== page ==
“This transition aligns with the development of foundational technology infrastructure throughout the healthcare industry,” Lin noted. “With the regulatory pressure created after the passing of the HITECH Act in 2009, today, more than 95% of hospitals have demonstrated meaningful use of certified health IT and electronic medical records, according to CMS, compared to only about 31% in 2003.”
As this core technological plumbing was being laid in place, the industry saw an explosion of healthcare technology startups enabling interoperability across software solutions, improving point of care delivery, the consumerization of healthcare and powering healthcare data exchanges.
“Between 2010 and 2018, the value of capital investments – venture plus PE – in digital health increased by 1,115%, reaching a record $14.6 billion in 2018,” Lin said. “This activity has primed senior decision makers at health systems and health plans to adopt technology to improve care outcomes and operations. A survey conducted by The Deloitte Center for Health Solutions found that 80% of hospital respondents reported that leadership is committed to establishing and developing processes to systematically address social needs as part of clinical care.”
Trends that point to SDOH and health tech startups
The first wave of startups in the space focused on aggregating the fragmented ecosystem of social service providers and public health resources, giving health systems and plans the ability to direct patients appropriately.
The second wave of startups is now cresting on a range of other opportunities to move the needle when it comes to addressing social determinants, Lin said. The trends now fall into three major categories, she added.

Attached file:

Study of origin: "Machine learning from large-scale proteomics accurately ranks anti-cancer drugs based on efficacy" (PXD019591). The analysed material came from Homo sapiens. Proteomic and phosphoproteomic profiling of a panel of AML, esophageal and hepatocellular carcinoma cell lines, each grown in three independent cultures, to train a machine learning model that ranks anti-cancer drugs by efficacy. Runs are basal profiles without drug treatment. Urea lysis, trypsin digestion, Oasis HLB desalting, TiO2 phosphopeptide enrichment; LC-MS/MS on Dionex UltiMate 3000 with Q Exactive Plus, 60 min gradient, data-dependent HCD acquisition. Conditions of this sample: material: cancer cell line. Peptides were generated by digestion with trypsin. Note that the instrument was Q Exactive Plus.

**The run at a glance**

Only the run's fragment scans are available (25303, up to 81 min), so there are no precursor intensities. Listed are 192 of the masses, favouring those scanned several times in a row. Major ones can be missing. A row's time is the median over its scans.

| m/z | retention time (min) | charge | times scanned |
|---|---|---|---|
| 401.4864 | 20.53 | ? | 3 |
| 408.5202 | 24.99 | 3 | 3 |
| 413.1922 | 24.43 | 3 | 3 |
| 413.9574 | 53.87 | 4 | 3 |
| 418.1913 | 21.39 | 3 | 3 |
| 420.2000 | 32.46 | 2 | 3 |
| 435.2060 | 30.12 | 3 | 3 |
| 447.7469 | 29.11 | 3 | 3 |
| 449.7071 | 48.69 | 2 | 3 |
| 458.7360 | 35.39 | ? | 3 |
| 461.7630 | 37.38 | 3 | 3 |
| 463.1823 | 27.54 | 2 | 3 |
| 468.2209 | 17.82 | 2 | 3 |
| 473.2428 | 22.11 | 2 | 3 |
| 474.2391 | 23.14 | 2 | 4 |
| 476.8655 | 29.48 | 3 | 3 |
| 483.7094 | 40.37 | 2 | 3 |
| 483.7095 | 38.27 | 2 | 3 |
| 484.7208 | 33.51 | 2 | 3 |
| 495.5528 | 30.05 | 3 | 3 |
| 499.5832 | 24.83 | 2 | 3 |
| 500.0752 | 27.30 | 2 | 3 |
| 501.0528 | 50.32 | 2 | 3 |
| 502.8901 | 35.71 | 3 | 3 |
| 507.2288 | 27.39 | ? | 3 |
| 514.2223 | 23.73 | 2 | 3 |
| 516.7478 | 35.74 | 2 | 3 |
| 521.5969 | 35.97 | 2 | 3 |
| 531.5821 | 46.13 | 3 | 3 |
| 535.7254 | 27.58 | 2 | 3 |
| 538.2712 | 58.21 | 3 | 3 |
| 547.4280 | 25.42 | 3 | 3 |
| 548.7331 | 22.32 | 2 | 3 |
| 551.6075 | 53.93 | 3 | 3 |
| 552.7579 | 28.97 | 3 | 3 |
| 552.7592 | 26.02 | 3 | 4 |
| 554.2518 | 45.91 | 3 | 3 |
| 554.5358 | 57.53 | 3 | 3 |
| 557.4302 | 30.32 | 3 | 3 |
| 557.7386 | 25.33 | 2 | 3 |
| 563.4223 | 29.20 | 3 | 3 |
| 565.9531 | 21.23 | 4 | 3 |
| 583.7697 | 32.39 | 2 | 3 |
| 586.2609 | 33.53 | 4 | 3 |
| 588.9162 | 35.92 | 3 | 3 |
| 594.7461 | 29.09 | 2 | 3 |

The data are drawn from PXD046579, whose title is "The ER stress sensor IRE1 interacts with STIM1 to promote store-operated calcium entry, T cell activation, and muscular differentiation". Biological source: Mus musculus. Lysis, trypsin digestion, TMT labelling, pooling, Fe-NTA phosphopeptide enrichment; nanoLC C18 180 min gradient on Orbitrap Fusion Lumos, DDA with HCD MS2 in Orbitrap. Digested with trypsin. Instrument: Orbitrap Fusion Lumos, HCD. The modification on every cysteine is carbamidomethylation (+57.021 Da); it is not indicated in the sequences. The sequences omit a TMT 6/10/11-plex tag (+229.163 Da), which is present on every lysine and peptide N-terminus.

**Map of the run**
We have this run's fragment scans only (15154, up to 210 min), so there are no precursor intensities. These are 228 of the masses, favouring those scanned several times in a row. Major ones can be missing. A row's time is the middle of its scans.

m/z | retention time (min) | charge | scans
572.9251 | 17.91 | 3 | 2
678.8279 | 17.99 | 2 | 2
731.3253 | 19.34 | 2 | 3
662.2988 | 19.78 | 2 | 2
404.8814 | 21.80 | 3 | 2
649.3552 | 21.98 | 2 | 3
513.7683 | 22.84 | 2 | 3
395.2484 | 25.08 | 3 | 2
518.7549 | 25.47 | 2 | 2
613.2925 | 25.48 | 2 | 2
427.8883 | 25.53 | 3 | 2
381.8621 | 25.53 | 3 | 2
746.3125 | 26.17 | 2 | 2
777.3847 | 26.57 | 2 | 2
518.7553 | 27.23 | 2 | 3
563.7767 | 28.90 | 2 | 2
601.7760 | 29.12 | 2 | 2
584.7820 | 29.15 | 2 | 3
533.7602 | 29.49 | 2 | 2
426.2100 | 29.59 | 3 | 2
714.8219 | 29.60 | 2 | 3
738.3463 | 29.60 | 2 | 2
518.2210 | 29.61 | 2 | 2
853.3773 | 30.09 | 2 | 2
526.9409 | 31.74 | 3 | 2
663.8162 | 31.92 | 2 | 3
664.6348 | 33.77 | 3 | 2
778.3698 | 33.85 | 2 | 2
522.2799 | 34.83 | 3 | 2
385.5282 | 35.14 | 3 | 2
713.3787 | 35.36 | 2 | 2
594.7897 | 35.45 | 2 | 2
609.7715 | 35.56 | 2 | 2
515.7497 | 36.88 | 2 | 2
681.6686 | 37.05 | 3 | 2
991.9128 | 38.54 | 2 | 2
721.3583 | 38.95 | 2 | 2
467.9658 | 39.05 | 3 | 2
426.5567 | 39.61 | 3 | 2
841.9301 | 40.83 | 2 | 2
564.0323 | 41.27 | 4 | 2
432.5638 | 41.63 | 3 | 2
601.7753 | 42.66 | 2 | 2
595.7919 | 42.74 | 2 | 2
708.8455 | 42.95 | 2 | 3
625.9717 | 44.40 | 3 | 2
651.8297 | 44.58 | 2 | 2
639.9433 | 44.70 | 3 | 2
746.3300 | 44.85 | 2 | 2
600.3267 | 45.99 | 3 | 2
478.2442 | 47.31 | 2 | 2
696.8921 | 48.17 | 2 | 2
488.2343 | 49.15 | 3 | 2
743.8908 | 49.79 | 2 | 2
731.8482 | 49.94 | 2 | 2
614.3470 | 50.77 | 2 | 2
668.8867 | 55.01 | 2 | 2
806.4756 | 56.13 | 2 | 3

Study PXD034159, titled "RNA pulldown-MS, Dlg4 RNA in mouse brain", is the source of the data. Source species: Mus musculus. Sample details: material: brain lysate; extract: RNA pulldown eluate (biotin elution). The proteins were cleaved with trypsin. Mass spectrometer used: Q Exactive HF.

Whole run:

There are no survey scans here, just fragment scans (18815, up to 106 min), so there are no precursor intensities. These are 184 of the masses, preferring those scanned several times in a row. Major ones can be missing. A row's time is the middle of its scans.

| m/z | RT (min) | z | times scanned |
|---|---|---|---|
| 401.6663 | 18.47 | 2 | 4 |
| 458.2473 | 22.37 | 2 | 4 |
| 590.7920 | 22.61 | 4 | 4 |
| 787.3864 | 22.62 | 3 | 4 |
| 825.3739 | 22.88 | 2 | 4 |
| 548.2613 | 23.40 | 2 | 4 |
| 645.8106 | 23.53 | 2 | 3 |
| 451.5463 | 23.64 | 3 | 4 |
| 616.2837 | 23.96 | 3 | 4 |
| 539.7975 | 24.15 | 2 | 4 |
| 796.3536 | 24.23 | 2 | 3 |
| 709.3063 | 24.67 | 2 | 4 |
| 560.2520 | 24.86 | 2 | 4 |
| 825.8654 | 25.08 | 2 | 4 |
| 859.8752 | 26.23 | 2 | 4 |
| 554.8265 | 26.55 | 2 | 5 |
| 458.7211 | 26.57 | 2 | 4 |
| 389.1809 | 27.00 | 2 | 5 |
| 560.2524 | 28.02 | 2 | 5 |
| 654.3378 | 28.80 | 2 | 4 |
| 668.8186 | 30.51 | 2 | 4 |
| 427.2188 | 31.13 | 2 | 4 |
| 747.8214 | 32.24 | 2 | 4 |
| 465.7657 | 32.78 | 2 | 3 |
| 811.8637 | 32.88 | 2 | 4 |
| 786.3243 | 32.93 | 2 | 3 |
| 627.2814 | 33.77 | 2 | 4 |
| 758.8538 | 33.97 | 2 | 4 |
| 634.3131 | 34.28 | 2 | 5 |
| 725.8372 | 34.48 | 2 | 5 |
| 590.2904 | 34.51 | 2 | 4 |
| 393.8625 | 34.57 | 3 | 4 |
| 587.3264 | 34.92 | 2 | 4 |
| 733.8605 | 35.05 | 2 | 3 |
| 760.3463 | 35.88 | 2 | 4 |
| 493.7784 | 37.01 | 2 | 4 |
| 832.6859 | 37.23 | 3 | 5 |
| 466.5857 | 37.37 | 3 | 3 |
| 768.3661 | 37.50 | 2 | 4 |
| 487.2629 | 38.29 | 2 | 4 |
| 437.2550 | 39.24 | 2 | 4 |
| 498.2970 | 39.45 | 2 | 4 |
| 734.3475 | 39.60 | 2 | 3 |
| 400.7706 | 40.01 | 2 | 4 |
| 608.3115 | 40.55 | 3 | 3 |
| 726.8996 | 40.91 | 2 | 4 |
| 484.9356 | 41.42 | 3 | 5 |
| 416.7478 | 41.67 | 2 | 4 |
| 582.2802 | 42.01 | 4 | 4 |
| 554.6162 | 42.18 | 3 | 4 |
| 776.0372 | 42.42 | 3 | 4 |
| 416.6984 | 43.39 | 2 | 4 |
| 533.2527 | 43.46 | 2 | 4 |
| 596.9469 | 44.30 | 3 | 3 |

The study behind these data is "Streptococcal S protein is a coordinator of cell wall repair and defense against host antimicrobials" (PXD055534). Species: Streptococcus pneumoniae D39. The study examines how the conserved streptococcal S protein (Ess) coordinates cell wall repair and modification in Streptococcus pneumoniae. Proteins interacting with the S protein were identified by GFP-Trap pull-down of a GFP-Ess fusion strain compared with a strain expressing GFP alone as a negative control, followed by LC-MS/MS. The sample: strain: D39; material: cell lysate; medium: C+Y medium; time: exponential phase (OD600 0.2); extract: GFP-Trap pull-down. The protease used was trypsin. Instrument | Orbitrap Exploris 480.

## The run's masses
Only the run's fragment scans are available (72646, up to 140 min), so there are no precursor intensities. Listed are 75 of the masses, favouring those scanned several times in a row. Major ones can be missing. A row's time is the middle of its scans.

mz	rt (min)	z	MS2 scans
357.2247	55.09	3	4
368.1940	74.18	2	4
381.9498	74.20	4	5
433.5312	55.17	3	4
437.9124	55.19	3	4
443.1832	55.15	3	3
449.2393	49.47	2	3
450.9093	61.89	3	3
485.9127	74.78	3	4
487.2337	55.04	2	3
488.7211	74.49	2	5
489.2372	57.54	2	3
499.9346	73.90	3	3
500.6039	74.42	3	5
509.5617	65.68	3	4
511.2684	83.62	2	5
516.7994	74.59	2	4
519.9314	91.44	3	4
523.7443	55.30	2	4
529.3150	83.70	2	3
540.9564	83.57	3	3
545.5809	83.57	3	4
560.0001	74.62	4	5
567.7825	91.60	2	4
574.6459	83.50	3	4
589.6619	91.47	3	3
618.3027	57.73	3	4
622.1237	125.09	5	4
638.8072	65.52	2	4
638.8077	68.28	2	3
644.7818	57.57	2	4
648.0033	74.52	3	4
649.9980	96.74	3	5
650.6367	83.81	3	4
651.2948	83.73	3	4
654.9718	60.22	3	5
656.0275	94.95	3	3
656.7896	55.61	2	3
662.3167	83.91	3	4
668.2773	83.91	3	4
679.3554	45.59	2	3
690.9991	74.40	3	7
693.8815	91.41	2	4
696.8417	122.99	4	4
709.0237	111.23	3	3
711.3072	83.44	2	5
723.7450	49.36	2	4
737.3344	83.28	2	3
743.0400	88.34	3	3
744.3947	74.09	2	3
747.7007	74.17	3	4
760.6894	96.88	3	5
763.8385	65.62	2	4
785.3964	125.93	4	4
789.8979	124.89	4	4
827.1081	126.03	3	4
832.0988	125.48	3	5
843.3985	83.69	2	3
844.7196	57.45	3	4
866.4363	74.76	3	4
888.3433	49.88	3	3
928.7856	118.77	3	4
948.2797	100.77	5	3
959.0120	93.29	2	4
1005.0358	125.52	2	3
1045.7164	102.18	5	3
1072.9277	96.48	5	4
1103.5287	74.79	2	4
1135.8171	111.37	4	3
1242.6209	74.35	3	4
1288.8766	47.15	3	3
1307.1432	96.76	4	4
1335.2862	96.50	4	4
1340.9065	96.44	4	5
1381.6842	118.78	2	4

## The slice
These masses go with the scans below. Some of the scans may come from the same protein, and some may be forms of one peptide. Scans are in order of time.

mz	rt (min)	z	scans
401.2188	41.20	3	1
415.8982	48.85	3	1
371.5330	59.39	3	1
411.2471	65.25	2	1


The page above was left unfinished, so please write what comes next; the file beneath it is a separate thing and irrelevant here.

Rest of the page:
“First, standardizing data collection and integrating data on social needs and analytics in interoperable IT,” she said. “According to a survey conducted by the Deloitte Center for Health Solutions, 88% of hospitals screen patients to gauge their health-related social needs, though only 62% report screening target populations in a systematic or consistent way. Furthermore, much of the nuanced data is buried in social work notes that the care team is not accessing.”
AI and predictive analytics
Second, the need to leverage artificial intelligence and predictive analytics to help segment population data to give a real-time picture of the populations being served, as well as identify the populations that should be targeted for prevention purposes, Lin stated.
“Healthcare data has grown by leaps and bounds over the past decade, but just because this data is now available does not necessarily mean it is being utilized effectively,” she said. “If we can collect standardized SDOH data at the individual level, it must also be incorporated into population health management platforms to inform care coordination efforts.”
There is an opportunity to make use of this data, not only to better understand a patient’s health needs, but also to start making personalized, data-driven decisions, she added.
“And third, tech that continuously tracks and analyzes outcomes as well as data that can help demonstrate an ROI on social needs investments,” she said. “Healthcare organizations want to see ROI from addressing social needs, in terms of improved health outcomes and/or reduced costs. However, unlike other types of investments, it’s pretty difficult to isolate the benefit of these programs over a given time period. Currently, only 35% of hospitals have the tools they need to track the outcome of SDOH investments.”
Health IT to be impacted by SDOH startups
If this opportunity develops the way Lin expects it to, all of the existing healthcare information technology stack will be impacted. The platforms likely to see the most change early on will be the revenue cycle management systems and EHRs, she said.
“Revenue cycle management software facilitates all the administrative work that happens from delivery of care to when the provider gets paid,” she said. “Current solutions are simply not adapted to capture all the services related to SDOH. Furthermore, given the shift away from fee-for-service, revenue is no longer the sole measure of success for a provider. EHRs will also have to ingest more data from more sources to become the holistic source of truth for one’s health record.”